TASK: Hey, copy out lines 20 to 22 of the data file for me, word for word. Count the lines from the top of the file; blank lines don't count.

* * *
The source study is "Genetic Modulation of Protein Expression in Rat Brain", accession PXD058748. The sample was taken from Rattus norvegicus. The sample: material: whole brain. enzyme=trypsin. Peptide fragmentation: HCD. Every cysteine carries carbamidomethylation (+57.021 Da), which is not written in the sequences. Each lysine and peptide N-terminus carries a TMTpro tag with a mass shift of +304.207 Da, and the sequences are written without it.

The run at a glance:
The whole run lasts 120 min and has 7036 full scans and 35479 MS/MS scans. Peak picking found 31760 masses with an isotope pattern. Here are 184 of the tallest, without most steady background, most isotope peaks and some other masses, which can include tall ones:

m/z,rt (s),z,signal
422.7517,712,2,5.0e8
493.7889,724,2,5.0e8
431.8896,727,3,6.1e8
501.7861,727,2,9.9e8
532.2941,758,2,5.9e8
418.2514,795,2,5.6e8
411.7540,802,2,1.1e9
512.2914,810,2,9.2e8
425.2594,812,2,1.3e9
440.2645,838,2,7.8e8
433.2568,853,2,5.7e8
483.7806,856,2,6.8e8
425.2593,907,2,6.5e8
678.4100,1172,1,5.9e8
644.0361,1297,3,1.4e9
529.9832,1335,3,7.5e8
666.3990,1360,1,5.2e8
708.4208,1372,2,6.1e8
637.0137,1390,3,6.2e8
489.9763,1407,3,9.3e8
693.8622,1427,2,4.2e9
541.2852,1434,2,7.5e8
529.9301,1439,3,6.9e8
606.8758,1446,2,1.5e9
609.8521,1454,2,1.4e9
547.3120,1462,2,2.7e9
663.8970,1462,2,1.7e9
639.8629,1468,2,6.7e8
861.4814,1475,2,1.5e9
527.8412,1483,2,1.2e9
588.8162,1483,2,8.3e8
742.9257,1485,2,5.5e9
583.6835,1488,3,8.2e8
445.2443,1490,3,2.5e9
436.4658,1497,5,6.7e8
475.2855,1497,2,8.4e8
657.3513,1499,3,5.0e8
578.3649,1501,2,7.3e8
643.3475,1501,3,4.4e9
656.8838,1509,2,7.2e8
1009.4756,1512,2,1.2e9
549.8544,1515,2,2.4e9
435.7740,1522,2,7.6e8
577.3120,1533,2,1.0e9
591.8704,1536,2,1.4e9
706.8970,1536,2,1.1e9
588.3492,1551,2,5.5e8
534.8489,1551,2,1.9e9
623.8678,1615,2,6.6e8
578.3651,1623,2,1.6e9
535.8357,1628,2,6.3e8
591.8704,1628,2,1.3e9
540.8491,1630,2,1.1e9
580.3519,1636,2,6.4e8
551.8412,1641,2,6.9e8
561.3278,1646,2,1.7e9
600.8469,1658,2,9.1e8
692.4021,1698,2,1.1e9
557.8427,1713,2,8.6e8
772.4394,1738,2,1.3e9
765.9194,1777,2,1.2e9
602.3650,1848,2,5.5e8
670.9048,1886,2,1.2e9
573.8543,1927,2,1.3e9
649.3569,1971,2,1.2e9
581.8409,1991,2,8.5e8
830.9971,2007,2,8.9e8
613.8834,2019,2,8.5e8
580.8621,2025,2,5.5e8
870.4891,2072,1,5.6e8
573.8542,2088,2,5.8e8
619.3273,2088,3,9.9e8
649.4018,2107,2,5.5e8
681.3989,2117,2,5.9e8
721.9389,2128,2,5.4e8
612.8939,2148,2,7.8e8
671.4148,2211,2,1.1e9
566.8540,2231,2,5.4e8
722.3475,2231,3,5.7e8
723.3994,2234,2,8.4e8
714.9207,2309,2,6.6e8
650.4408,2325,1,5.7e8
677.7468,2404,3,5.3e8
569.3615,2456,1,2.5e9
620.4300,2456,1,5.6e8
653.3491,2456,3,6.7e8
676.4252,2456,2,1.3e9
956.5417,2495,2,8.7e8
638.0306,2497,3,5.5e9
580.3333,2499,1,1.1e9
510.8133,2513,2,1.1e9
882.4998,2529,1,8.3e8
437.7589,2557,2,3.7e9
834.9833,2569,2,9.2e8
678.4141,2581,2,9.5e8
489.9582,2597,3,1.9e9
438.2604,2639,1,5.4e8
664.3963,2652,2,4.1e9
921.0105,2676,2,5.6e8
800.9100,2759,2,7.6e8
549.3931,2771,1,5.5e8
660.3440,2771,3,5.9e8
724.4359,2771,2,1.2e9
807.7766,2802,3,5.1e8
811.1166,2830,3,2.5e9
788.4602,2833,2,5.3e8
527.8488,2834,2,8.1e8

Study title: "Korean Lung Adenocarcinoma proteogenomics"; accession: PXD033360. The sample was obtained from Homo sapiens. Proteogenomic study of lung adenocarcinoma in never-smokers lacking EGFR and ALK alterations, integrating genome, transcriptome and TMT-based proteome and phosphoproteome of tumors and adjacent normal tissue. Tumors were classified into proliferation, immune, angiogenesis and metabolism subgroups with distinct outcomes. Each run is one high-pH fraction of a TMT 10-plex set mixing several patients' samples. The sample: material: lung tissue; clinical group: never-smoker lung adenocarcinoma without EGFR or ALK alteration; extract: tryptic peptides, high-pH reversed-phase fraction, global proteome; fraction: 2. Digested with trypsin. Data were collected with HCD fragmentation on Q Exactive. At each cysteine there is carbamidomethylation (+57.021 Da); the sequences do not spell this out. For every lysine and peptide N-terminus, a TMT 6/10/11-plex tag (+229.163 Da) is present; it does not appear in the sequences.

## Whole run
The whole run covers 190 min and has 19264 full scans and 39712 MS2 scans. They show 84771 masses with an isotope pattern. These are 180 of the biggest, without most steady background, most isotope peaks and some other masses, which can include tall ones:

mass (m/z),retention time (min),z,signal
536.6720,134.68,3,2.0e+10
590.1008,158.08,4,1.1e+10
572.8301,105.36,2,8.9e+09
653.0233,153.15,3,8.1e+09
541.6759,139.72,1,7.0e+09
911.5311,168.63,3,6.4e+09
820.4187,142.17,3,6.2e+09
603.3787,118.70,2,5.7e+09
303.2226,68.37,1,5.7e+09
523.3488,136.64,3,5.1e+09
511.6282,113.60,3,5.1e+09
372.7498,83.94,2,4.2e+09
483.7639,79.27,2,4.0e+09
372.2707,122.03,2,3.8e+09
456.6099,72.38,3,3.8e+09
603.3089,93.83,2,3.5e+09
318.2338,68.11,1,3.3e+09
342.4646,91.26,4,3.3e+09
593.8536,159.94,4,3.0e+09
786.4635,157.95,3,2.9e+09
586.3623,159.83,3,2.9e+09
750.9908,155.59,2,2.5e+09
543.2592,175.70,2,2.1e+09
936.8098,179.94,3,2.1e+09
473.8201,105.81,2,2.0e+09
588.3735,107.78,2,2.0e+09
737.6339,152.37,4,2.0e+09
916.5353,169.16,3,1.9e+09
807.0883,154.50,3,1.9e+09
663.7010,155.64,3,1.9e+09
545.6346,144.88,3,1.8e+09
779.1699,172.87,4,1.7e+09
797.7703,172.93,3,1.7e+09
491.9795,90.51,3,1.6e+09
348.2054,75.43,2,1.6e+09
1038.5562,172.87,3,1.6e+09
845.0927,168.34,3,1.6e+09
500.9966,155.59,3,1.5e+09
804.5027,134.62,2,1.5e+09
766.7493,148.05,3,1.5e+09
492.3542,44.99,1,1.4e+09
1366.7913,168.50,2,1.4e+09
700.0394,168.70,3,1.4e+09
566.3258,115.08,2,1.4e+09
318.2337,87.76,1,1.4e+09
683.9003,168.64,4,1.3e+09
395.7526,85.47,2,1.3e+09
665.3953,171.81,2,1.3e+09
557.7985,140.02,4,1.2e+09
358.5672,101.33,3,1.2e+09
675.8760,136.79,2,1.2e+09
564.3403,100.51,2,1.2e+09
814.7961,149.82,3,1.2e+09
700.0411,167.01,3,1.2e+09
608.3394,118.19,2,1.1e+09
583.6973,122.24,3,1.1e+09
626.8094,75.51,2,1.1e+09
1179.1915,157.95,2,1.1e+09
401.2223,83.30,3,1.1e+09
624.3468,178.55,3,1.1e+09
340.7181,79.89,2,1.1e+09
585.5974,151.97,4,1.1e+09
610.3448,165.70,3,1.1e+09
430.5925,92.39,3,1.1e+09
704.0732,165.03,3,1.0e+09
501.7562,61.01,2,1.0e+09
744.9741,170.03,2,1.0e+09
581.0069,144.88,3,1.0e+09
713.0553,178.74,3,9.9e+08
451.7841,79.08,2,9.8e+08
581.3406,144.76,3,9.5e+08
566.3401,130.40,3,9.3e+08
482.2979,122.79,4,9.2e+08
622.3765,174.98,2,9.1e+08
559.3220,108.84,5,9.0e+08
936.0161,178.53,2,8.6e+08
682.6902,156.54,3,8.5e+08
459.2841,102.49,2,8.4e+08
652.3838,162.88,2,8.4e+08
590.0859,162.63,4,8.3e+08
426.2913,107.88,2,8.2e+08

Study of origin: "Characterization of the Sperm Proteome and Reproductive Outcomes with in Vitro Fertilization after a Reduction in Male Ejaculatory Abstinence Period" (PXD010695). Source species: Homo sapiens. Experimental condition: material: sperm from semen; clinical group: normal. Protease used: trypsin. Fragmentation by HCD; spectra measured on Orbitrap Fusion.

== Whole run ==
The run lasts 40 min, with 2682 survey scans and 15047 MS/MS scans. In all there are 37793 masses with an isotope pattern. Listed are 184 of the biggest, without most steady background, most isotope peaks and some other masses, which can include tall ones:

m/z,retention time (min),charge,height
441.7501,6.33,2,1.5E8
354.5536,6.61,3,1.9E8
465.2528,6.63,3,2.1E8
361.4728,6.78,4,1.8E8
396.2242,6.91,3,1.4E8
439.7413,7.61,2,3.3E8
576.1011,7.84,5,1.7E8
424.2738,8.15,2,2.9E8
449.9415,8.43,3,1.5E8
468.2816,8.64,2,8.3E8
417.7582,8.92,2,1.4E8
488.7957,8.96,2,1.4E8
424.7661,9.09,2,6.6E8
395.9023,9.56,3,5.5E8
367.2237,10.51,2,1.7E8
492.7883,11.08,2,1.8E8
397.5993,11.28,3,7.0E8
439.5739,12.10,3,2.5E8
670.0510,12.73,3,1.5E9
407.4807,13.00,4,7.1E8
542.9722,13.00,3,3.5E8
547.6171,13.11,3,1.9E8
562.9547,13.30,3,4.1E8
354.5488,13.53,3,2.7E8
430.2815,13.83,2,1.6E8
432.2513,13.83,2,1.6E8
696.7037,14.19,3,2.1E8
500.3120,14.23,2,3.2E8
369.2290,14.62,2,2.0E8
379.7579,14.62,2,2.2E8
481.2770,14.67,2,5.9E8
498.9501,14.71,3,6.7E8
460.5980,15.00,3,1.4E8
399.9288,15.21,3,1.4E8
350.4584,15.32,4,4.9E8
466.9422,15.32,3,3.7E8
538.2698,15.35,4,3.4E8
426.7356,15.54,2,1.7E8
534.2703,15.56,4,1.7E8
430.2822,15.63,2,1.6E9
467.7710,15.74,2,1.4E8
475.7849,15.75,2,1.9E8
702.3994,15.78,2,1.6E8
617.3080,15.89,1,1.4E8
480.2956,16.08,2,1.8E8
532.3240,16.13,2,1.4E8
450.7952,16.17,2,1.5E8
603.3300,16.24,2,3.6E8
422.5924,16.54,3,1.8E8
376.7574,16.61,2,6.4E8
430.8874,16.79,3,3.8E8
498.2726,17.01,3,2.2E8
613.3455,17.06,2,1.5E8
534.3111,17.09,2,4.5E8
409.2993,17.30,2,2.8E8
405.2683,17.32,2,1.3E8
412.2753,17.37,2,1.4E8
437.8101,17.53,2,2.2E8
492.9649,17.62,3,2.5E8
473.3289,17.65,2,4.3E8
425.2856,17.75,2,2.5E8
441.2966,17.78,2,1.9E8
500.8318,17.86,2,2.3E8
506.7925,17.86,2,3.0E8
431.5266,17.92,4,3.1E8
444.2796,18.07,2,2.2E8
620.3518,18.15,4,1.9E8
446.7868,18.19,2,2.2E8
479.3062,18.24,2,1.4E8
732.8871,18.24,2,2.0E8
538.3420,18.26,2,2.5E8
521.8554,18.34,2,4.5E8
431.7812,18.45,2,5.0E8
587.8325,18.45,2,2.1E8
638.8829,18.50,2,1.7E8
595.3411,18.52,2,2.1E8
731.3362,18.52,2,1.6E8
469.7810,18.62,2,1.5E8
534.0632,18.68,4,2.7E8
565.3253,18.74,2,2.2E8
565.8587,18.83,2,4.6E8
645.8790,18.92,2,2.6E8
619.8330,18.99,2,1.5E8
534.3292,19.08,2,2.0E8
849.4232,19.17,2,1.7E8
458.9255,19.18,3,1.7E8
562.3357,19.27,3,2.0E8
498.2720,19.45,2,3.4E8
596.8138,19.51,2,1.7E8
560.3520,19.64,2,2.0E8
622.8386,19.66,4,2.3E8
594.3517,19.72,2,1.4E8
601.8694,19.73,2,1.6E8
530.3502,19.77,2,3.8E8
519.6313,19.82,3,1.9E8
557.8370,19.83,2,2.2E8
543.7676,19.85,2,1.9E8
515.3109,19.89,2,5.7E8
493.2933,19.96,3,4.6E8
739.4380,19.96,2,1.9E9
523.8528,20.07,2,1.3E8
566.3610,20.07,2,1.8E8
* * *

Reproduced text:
529.9832,1335,3,7.5e8
666.3990,1360,1,5.2e8
708.4208,1372,2,6.1e8